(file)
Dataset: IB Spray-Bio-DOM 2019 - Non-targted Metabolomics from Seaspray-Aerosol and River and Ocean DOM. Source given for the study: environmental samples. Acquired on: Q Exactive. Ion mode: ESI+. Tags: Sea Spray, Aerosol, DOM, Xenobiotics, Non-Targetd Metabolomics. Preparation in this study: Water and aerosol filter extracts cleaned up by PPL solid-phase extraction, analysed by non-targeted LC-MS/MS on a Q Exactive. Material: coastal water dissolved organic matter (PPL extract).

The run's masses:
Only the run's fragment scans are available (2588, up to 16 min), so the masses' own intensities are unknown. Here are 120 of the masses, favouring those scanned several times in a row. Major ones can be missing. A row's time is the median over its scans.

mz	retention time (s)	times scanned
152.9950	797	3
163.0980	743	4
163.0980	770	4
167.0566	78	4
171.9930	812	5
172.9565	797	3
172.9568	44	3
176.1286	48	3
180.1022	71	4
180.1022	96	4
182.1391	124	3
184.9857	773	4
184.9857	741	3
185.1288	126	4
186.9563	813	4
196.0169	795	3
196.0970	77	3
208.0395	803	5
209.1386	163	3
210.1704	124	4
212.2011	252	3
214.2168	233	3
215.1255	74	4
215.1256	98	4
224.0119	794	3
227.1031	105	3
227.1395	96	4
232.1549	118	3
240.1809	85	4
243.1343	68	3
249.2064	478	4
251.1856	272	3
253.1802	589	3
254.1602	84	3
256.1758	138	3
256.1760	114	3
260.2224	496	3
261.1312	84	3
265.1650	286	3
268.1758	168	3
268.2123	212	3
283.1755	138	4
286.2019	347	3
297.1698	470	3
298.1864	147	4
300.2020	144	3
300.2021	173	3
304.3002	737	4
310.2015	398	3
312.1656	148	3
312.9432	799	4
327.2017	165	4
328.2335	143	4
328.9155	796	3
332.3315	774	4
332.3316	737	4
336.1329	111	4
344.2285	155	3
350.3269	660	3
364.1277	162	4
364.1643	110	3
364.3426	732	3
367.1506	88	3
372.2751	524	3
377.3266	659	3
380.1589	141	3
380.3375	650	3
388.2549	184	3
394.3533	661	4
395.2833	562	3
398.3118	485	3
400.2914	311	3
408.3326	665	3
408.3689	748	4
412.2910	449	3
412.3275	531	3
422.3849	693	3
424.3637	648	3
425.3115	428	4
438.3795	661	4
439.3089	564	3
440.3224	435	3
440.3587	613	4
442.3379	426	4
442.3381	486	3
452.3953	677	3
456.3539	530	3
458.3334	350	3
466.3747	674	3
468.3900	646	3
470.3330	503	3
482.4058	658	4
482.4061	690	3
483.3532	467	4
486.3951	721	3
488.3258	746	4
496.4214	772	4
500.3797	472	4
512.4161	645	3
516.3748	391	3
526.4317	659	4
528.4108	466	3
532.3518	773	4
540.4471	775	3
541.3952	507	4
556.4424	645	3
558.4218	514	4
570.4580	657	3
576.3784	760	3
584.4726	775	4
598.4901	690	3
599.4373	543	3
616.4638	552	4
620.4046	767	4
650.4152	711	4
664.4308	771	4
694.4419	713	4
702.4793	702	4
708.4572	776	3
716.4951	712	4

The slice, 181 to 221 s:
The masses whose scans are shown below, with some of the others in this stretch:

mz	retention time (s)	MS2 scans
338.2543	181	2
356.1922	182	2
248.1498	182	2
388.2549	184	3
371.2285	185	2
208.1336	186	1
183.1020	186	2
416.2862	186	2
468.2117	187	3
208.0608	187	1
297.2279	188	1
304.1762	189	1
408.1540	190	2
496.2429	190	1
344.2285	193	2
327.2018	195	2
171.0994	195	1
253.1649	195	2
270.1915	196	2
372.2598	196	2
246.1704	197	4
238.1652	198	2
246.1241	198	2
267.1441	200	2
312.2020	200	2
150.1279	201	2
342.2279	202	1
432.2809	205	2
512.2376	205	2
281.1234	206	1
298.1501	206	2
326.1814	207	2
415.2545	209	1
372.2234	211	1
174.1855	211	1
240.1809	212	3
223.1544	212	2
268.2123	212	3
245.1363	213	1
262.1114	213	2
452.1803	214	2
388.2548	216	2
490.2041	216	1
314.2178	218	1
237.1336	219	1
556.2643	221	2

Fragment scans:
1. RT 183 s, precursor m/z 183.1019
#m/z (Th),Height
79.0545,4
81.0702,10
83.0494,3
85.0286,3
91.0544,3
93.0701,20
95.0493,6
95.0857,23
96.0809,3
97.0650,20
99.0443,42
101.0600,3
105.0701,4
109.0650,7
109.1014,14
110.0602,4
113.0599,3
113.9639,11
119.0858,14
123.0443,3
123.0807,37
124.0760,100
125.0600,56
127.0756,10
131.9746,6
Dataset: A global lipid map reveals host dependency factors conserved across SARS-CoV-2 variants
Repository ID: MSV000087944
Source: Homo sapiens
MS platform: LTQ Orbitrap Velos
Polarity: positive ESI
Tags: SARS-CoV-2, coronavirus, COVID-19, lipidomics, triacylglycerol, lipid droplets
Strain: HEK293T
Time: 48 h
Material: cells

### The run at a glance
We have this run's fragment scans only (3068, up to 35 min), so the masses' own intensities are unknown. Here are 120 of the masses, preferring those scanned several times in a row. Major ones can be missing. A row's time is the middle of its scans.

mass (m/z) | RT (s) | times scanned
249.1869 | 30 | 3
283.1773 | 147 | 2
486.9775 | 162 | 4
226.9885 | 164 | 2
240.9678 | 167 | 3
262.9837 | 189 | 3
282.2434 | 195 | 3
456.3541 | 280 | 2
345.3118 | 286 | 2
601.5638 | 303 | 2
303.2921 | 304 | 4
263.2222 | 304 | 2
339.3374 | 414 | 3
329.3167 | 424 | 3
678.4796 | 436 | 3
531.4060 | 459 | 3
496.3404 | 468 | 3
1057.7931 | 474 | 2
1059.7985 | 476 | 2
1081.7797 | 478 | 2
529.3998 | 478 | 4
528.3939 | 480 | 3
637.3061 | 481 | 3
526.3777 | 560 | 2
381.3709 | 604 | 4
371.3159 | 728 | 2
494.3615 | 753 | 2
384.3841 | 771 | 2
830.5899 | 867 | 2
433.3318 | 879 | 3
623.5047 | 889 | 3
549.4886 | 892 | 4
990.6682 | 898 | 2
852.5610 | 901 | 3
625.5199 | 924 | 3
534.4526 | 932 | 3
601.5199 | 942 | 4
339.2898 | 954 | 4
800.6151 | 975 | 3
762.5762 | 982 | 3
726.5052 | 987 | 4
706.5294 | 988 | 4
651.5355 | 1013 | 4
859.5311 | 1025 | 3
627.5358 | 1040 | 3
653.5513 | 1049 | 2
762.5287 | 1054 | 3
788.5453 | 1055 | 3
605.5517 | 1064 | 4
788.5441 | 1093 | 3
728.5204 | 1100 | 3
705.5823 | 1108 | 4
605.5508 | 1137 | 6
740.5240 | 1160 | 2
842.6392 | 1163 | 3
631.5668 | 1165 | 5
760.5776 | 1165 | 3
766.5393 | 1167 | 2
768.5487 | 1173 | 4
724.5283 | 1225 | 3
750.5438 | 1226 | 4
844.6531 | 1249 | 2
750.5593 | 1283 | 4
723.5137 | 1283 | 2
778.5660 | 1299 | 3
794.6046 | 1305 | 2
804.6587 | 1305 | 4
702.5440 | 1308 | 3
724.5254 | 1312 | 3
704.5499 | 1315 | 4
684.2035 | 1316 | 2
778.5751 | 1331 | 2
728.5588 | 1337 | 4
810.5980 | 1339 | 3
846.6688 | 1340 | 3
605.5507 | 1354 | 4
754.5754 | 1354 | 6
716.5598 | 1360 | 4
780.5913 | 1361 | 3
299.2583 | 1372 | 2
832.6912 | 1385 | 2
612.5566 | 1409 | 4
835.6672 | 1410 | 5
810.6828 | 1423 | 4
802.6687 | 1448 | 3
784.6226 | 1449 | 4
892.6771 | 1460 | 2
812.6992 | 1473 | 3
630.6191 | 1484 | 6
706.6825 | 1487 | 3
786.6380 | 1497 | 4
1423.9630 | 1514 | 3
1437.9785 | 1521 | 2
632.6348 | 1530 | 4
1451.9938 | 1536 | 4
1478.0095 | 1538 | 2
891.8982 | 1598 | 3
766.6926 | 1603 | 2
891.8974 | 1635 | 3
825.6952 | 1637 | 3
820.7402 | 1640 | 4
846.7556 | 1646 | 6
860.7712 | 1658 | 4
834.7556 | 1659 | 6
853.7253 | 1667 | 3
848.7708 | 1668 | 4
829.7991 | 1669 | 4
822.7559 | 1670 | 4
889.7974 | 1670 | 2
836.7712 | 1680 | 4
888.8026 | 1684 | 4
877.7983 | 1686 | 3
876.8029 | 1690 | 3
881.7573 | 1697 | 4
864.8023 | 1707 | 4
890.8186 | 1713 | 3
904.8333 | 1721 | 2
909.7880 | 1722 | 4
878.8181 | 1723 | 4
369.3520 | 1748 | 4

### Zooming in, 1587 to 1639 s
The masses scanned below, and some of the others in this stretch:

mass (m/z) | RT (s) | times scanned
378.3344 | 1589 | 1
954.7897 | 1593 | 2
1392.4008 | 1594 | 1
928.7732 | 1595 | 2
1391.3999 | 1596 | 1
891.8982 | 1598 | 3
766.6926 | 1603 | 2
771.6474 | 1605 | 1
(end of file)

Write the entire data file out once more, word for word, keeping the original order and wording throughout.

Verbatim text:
Dataset: IB Spray-Bio-DOM 2019 - Non-targted Metabolomics from Seaspray-Aerosol and River and Ocean DOM. Source given for the study: environmental samples. Acquired on: Q Exactive. Ion mode: ESI+. Tags: Sea Spray, Aerosol, DOM, Xenobiotics, Non-Targetd Metabolomics. Preparation in this study: Water and aerosol filter extracts cleaned up by PPL solid-phase extraction, analysed by non-targeted LC-MS/MS on a Q Exactive. Material: coastal water dissolved organic matter (PPL extract).

The run's masses:
Only the run's fragment scans are available (2588, up to 16 min), so the masses' own intensities are unknown. Here are 120 of the masses, favouring those scanned several times in a row. Major ones can be missing. A row's time is the median over its scans.

mz	retention time (s)	times scanned
152.9950	797	3
163.0980	743	4
163.0980	770	4
167.0566	78	4
171.9930	812	5
172.9565	797	3
172.9568	44	3
176.1286	48	3
180.1022	71	4
180.1022	96	4
182.1391	124	3
184.9857	773	4
184.9857	741	3
185.1288	126	4
186.9563	813	4
196.0169	795	3
196.0970	77	3
208.0395	803	5
209.1386	163	3
210.1704	124	4
212.2011	252	3
214.2168	233	3
215.1255	74	4
215.1256	98	4
224.0119	794	3
227.1031	105	3
227.1395	96	4
232.1549	118	3
240.1809	85	4
243.1343	68	3
249.2064	478	4
251.1856	272	3
253.1802	589	3
254.1602	84	3
256.1758	138	3
256.1760	114	3
260.2224	496	3
261.1312	84	3
265.1650	286	3
268.1758	168	3
268.2123	212	3
283.1755	138	4
286.2019	347	3
297.1698	470	3
298.1864	147	4
300.2020	144	3
300.2021	173	3
304.3002	737	4
310.2015	398	3
312.1656	148	3
312.9432	799	4
327.2017	165	4
328.2335	143	4
328.9155	796	3
332.3315	774	4
332.3316	737	4
336.1329	111	4
344.2285	155	3
350.3269	660	3
364.1277	162	4
364.1643	110	3
364.3426	732	3
367.1506	88	3
372.2751	524	3
377.3266	659	3
380.1589	141	3
380.3375	650	3
388.2549	184	3
394.3533	661	4
395.2833	562	3
398.3118	485	3
400.2914	311	3
408.3326	665	3
408.3689	748	4
412.2910	449	3
412.3275	531	3
422.3849	693	3
424.3637	648	3
425.3115	428	4
438.3795	661	4
439.3089	564	3
440.3224	435	3
440.3587	613	4
442.3379	426	4
442.3381	486	3
452.3953	677	3
456.3539	530	3
458.3334	350	3
466.3747	674	3
468.3900	646	3
470.3330	503	3
482.4058	658	4
482.4061	690	3
483.3532	467	4
486.3951	721	3
488.3258	746	4
496.4214	772	4
500.3797	472	4
512.4161	645	3
516.3748	391	3
526.4317	659	4
528.4108	466	3
532.3518	773	4
540.4471	775	3
541.3952	507	4
556.4424	645	3
558.4218	514	4
570.4580	657	3
576.3784	760	3
584.4726	775	4
598.4901	690	3
599.4373	543	3
616.4638	552	4
620.4046	767	4
650.4152	711	4
664.4308	771	4
694.4419	713	4
702.4793	702	4
708.4572	776	3
716.4951	712	4

The slice, 181 to 221 s:
The masses whose scans are shown below, with some of the others in this stretch:

mz	retention time (s)	MS2 scans
338.2543	181	2
356.1922	182	2
248.1498	182	2
388.2549	184	3
371.2285	185	2
208.1336	186	1
183.1020	186	2
416.2862	186	2
468.2117	187	3
208.0608	187	1
297.2279	188	1
304.1762	189	1
408.1540	190	2
496.2429	190	1
344.2285	193	2
327.2018	195	2
171.0994	195	1
253.1649	195	2
270.1915	196	2
372.2598	196	2
246.1704	197	4
238.1652	198	2
246.1241	198	2
267.1441	200	2
312.2020	200	2
150.1279	201	2
342.2279	202	1
432.2809	205	2
512.2376	205	2
281.1234	206	1
298.1501	206	2
326.1814	207	2
415.2545	209	1
372.2234	211	1
174.1855	211	1
240.1809	212	3
223.1544	212	2
268.2123	212	3
245.1363	213	1
262.1114	213	2
452.1803	214	2
388.2548	216	2
490.2041	216	1
314.2178	218	1
237.1336	219	1
556.2643	221	2

Fragment scans:
1. RT 183 s, precursor m/z 183.1019
#m/z (Th),Height
79.0545,4
81.0702,10
83.0494,3
85.0286,3
91.0544,3
93.0701,20
95.0493,6
95.0857,23
96.0809,3
97.0650,20
99.0443,42
101.0600,3
105.0701,4
109.0650,7
109.1014,14
110.0602,4
113.0599,3
113.9639,11
119.0858,14
123.0443,3
123.0807,37
124.0760,100
125.0600,56
127.0756,10
131.9746,6
Dataset: A global lipid map reveals host dependency factors conserved across SARS-CoV-2 variants
Repository ID: MSV000087944
Source: Homo sapiens
MS platform: LTQ Orbitrap Velos
Polarity: positive ESI
Tags: SARS-CoV-2, coronavirus, COVID-19, lipidomics, triacylglycerol, lipid droplets
Strain: HEK293T
Time: 48 h
Material: cells

### The run at a glance
We have this run's fragment scans only (3068, up to 35 min), so the masses' own intensities are unknown. Here are 120 of the masses, preferring those scanned several times in a row. Major ones can be missing. A row's time is the middle of its scans.

mass (m/z) | RT (s) | times scanned
249.1869 | 30 | 3
283.1773 | 147 | 2
486.9775 | 162 | 4
226.9885 | 164 | 2
240.9678 | 167 | 3
262.9837 | 189 | 3
282.2434 | 195 | 3
456.3541 | 280 | 2
345.3118 | 286 | 2
601.5638 | 303 | 2
303.2921 | 304 | 4
263.2222 | 304 | 2
339.3374 | 414 | 3
329.3167 | 424 | 3
678.4796 | 436 | 3
531.4060 | 459 | 3
496.3404 | 468 | 3
1057.7931 | 474 | 2
1059.7985 | 476 | 2
1081.7797 | 478 | 2
529.3998 | 478 | 4
528.3939 | 480 | 3
637.3061 | 481 | 3
526.3777 | 560 | 2
381.3709 | 604 | 4
371.3159 | 728 | 2
494.3615 | 753 | 2
384.3841 | 771 | 2
830.5899 | 867 | 2
433.3318 | 879 | 3
623.5047 | 889 | 3
549.4886 | 892 | 4
990.6682 | 898 | 2
852.5610 | 901 | 3
625.5199 | 924 | 3
534.4526 | 932 | 3
601.5199 | 942 | 4
339.2898 | 954 | 4
800.6151 | 975 | 3
762.5762 | 982 | 3
726.5052 | 987 | 4
706.5294 | 988 | 4
651.5355 | 1013 | 4
859.5311 | 1025 | 3
627.5358 | 1040 | 3
653.5513 | 1049 | 2
762.5287 | 1054 | 3
788.5453 | 1055 | 3
605.5517 | 1064 | 4
788.5441 | 1093 | 3
728.5204 | 1100 | 3
705.5823 | 1108 | 4
605.5508 | 1137 | 6
740.5240 | 1160 | 2
842.6392 | 1163 | 3
631.5668 | 1165 | 5
760.5776 | 1165 | 3
766.5393 | 1167 | 2
768.5487 | 1173 | 4
724.5283 | 1225 | 3
750.5438 | 1226 | 4
844.6531 | 1249 | 2
750.5593 | 1283 | 4
723.5137 | 1283 | 2
778.5660 | 1299 | 3
794.6046 | 1305 | 2
804.6587 | 1305 | 4
702.5440 | 1308 | 3
724.5254 | 1312 | 3
704.5499 | 1315 | 4
684.2035 | 1316 | 2
778.5751 | 1331 | 2
728.5588 | 1337 | 4
810.5980 | 1339 | 3
846.6688 | 1340 | 3
605.5507 | 1354 | 4
754.5754 | 1354 | 6
716.5598 | 1360 | 4
780.5913 | 1361 | 3
299.2583 | 1372 | 2
832.6912 | 1385 | 2
612.5566 | 1409 | 4
835.6672 | 1410 | 5
810.6828 | 1423 | 4
802.6687 | 1448 | 3
784.6226 | 1449 | 4
892.6771 | 1460 | 2
812.6992 | 1473 | 3
630.6191 | 1484 | 6
706.6825 | 1487 | 3
786.6380 | 1497 | 4
1423.9630 | 1514 | 3
1437.9785 | 1521 | 2
632.6348 | 1530 | 4
1451.9938 | 1536 | 4
1478.0095 | 1538 | 2
891.8982 | 1598 | 3
766.6926 | 1603 | 2
891.8974 | 1635 | 3
825.6952 | 1637 | 3
820.7402 | 1640 | 4
846.7556 | 1646 | 6
860.7712 | 1658 | 4
834.7556 | 1659 | 6
853.7253 | 1667 | 3
848.7708 | 1668 | 4
829.7991 | 1669 | 4
822.7559 | 1670 | 4
889.7974 | 1670 | 2
836.7712 | 1680 | 4
888.8026 | 1684 | 4
877.7983 | 1686 | 3
876.8029 | 1690 | 3
881.7573 | 1697 | 4
864.8023 | 1707 | 4
890.8186 | 1713 | 3
904.8333 | 1721 | 2
909.7880 | 1722 | 4
878.8181 | 1723 | 4
369.3520 | 1748 | 4

### Zooming in, 1587 to 1639 s
The masses scanned below, and some of the others in this stretch:

mass (m/z) | RT (s) | times scanned
378.3344 | 1589 | 1
954.7897 | 1593 | 2
1392.4008 | 1594 | 1
928.7732 | 1595 | 2
1391.3999 | 1596 | 1
891.8982 | 1598 | 3
766.6926 | 1603 | 2
771.6474 | 1605 | 1